Not long after that I do some looking into the new LaCrosse just for my own curiosity. Upon looking I discover that the LaCrosse 3.6L SIDI, which has .6-liters more displacement and 25 more horsepower, gets BETTER fuel economy than the ALL-NEW 3.0L SIDI! What?!?! Fast-forward to today and I start digging into every product that currently utilizes the latest High-Feature V6. The more digging I did today, the more confused I became as to what is wrong with this engine? What is its direction or purpose? I’m most certainly not seeing it. Check out the below statistics for why.
2010 LaCrosse CXL FWD
Curb weight: 4,018 lbs.
3.0L SIDI: 255 hp @ 6900 rpm, 217 lb-ft @ 6900 rpm
EPA rating: 17/26 MPG
3.6L SIDI: 280 hp @ 6300 rpm, 259 lb-ft @ 4800 rpm
EPA rating: 17/27 MPG
There are two issues with the LaCrosse. The most-obvious is that the up level, more powerful engine gets BETTER fuel economy than the base 3.0L SIDI. What is the incentive to purchase a 3.0L SIDI here? I would assume that both the 3.0L and 3.6L cost very similar to build. The second issue is that the LaCrosse is a few MPG’s behind its competition from Lexus and Lincoln.
2010 Cadillac CTS Sedan/Wagon RWD
Curb weight: 3,845 lbs. (sedan)
3.0L SIDI: 270 hp @ 7000 rpm, 223 lb-ft @ 5700 rpm
EPA rating: 18/27
3.6L SIDI: 304 hp @ 6400 rpm, 273 lb-ft @ 5200 rpm
EPA rating: 18/27 (note these are NEW, updated ratings for 2010 MY from EPA)
The issue here is yet again quite obvious. The 3.0L and 3.6L both make the same fuel economy numbers. What purpose is the 3.0L SIDI playing in this application? To be fair, the 3.0L SIDI replaced the port injected 3.6L as the base CTS engine. It gained 15 hp and one MPG (for highway) over the old engine.
2010 Cadillac SRX 3.0 FWD
Curb weight: 4,224 lbs.
3.0L SIDI: 265 hp @ 6950 rpm, 223 lb-ft @ 5100 rpm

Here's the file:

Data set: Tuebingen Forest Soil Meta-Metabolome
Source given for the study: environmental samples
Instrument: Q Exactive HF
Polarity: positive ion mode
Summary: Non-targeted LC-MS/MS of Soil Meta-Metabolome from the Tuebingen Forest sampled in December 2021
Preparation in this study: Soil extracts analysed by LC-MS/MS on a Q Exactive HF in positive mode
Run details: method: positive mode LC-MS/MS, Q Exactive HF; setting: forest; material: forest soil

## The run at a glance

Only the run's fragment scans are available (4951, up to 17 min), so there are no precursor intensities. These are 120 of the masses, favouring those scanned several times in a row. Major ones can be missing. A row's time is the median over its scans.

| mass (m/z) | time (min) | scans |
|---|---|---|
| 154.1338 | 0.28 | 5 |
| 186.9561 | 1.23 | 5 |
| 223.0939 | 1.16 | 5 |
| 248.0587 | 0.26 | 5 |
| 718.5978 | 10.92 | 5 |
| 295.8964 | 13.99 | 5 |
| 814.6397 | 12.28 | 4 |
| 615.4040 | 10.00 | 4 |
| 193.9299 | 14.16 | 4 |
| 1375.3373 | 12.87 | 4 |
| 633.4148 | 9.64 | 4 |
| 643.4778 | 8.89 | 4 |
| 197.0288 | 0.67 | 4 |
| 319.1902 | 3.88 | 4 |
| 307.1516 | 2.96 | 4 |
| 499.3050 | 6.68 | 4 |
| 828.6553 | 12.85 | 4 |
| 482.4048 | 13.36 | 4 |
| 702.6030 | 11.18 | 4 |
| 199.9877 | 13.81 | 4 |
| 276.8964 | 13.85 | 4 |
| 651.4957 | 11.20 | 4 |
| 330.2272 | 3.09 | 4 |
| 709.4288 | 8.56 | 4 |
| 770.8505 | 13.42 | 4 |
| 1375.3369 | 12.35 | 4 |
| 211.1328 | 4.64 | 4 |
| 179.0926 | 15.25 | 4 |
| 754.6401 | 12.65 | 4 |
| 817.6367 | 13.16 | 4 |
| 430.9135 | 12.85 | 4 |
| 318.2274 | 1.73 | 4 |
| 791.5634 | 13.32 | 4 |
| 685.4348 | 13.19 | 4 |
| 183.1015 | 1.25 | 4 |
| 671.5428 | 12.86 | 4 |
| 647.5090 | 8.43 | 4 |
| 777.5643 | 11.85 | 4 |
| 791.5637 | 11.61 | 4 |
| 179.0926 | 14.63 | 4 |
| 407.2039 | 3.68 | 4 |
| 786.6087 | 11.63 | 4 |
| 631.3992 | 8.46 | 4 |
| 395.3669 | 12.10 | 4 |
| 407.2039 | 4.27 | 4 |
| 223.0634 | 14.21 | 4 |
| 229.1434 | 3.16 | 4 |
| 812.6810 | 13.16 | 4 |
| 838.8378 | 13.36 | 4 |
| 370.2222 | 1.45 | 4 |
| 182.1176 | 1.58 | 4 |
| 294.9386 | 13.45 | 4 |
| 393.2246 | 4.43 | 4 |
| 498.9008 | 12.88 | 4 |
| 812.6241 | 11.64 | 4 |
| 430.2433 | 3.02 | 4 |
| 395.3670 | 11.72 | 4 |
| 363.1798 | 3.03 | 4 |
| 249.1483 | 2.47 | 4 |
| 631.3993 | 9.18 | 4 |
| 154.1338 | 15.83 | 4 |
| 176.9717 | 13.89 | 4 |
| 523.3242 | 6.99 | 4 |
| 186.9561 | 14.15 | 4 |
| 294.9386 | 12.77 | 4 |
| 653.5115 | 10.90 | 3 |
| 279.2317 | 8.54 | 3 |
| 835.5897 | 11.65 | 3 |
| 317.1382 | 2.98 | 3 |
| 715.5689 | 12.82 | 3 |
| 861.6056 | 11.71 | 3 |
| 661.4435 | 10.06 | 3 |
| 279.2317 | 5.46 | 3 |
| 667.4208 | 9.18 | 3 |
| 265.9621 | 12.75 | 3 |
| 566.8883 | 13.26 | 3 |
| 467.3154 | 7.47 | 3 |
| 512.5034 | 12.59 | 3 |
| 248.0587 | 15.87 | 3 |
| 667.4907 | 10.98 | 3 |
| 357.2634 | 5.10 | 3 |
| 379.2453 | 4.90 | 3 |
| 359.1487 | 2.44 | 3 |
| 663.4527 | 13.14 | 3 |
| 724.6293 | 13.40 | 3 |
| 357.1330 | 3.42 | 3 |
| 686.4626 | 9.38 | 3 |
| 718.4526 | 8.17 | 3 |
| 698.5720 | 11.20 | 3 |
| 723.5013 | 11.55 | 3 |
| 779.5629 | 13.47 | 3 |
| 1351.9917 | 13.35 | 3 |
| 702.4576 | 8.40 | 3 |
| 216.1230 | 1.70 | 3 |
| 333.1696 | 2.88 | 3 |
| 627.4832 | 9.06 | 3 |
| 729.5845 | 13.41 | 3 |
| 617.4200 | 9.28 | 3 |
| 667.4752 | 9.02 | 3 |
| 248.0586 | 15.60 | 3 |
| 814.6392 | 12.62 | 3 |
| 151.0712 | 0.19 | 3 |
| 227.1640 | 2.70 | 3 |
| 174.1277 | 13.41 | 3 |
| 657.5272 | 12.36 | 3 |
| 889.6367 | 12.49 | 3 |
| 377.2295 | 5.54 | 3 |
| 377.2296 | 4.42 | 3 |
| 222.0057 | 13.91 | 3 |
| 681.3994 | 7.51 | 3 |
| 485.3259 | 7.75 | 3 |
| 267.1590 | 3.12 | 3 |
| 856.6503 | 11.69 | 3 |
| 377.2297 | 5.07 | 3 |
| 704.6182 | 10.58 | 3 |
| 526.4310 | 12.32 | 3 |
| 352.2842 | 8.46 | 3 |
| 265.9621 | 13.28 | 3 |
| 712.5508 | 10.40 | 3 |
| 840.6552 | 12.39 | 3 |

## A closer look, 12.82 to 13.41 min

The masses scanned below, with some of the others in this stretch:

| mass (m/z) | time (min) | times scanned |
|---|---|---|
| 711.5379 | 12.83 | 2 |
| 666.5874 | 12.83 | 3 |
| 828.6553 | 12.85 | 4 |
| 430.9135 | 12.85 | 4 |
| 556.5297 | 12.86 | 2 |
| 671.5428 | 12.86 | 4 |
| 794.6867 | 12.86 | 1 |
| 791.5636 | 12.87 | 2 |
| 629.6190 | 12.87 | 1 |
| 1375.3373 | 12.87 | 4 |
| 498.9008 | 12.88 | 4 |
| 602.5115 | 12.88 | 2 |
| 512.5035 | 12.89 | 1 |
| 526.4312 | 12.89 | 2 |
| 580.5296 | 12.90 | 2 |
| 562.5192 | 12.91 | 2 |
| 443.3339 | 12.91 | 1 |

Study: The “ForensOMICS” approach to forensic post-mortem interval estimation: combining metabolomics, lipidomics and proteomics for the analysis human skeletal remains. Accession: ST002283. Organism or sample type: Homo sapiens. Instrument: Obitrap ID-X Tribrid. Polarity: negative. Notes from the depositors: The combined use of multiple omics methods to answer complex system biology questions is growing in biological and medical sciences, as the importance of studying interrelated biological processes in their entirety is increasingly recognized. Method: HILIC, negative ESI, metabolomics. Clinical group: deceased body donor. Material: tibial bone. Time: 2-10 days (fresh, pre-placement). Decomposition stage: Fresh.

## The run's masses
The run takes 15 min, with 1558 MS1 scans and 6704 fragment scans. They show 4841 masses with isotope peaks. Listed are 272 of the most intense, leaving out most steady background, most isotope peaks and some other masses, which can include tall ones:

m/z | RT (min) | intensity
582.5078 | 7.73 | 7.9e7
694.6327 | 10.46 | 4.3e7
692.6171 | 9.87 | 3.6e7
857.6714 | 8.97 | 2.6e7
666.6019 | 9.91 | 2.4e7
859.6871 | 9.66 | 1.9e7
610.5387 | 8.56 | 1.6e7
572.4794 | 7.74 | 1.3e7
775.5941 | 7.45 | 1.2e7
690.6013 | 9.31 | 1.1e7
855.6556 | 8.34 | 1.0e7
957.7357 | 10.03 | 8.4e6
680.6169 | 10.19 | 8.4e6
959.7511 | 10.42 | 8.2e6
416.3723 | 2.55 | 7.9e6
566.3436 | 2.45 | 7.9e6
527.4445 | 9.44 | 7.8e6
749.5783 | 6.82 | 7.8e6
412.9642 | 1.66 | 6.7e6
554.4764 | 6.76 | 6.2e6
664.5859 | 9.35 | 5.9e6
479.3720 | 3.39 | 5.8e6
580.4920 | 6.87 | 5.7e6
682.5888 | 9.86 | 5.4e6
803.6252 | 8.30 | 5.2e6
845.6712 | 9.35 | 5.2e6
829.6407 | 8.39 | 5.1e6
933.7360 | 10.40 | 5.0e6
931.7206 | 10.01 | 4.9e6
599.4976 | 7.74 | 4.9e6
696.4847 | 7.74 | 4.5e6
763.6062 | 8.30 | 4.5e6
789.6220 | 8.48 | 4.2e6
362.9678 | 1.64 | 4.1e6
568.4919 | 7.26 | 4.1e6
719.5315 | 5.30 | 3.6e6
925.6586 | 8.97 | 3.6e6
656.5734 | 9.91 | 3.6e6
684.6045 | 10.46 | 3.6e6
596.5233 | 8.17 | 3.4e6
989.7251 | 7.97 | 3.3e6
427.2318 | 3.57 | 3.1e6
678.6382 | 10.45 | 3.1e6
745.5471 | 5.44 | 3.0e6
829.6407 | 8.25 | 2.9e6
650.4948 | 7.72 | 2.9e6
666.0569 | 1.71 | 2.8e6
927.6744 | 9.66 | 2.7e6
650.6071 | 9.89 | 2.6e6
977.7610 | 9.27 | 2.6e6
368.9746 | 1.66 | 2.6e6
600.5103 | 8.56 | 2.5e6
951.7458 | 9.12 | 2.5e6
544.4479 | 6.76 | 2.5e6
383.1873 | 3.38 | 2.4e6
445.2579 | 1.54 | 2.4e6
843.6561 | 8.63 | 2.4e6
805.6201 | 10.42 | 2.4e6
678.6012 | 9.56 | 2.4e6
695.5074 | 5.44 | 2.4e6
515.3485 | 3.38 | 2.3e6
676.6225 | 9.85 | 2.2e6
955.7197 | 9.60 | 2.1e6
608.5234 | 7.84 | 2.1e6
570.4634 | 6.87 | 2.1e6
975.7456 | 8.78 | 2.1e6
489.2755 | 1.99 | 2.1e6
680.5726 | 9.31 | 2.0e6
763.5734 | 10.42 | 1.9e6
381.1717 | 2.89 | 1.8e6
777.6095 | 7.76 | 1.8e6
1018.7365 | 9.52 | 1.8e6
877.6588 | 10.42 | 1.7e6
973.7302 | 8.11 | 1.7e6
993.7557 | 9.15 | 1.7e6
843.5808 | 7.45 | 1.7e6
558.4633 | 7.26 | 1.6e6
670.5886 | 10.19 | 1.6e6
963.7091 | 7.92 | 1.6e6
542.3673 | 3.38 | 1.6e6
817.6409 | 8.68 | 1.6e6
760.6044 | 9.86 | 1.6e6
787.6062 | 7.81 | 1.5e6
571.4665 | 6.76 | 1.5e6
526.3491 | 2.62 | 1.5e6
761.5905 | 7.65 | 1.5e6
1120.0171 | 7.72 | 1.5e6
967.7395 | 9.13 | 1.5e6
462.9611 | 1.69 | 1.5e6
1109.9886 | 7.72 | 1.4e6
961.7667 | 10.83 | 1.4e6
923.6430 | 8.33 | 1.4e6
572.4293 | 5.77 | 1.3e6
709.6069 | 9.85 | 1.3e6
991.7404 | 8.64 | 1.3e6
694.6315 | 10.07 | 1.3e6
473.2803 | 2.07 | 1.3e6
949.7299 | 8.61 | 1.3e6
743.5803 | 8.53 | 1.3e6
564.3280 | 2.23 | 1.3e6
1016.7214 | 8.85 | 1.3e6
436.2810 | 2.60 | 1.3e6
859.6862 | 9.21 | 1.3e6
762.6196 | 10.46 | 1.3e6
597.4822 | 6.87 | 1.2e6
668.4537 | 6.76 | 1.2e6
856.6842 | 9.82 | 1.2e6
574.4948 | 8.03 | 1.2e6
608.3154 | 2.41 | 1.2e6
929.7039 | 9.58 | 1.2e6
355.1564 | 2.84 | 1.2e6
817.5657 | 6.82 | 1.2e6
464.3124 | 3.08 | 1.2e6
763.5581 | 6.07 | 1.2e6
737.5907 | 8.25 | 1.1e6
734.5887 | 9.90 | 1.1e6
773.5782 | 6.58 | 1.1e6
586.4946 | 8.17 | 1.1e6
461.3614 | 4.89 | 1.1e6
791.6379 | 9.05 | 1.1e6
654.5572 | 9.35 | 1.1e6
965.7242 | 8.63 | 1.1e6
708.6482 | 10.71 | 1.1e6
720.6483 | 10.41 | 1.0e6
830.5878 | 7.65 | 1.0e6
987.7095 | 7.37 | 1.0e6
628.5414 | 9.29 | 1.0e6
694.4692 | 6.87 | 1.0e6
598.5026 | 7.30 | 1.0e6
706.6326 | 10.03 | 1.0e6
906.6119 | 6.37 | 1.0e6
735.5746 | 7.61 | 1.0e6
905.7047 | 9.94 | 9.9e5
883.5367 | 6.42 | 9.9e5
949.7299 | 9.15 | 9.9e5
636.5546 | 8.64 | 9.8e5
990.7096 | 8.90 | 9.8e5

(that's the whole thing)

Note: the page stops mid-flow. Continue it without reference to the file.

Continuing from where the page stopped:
EPA rating: 18/25
The SRX is the one application of the 3.0L SIDI that seems plausible. The 18/25 figure is very competitive for the segment (matches the Lexus RX, defeats the Lincoln MKX).
2010 Chevrolet Equinox FWD
Curb weight: 3,944 lbs.
3.0L SIDI: 264 hp @ 6950 rpm, 222 lb-ft @ 5100 rpm
EPA rating: 17/25
My main beef with the Equinox application is that it is not competitive in terms of fuel economy. The Toyota Rav4 with the 3.5L gets 19/27 in front-wheel drive form. I also can’t quite understand why the Equinox/Terrain loses a MPG in the city to the SRX when they weigh less and are rated for lower power output.
A reoccurring theme with all of the applications of the all-new 3.0L SIDI V6 is that its big brother, the 3.6L SIDI is much better. The 3.6L obviously has more power, but in most applications it gets the same or better fuel economy than its new sibling. The entire point of the 3.0L (at least, my impression of the point) was to push fuel economy higher. So far it has done that in one application: the 2010 base CTS. Unfortunately another BIG issue with the 3.0L SIDI is that in all applications it does not make its maximum power output until near the redline (or at it), meaning it is a fairly weak mill until the higher revs.
With all of that said, I am seriously asking the question: What is wrong with the 3.0L SIDI V6? Why isn’t it achieving better fuel economy numbers? My guess is that it cannot handle the weight of some of the applications it is currently in, but then why does the CTS 3.6L make the same numbers as its 3.0L? It is the lightest car the 3.0L is currently in. So far I am not impressed with this 3.0L SIDI High-Feature.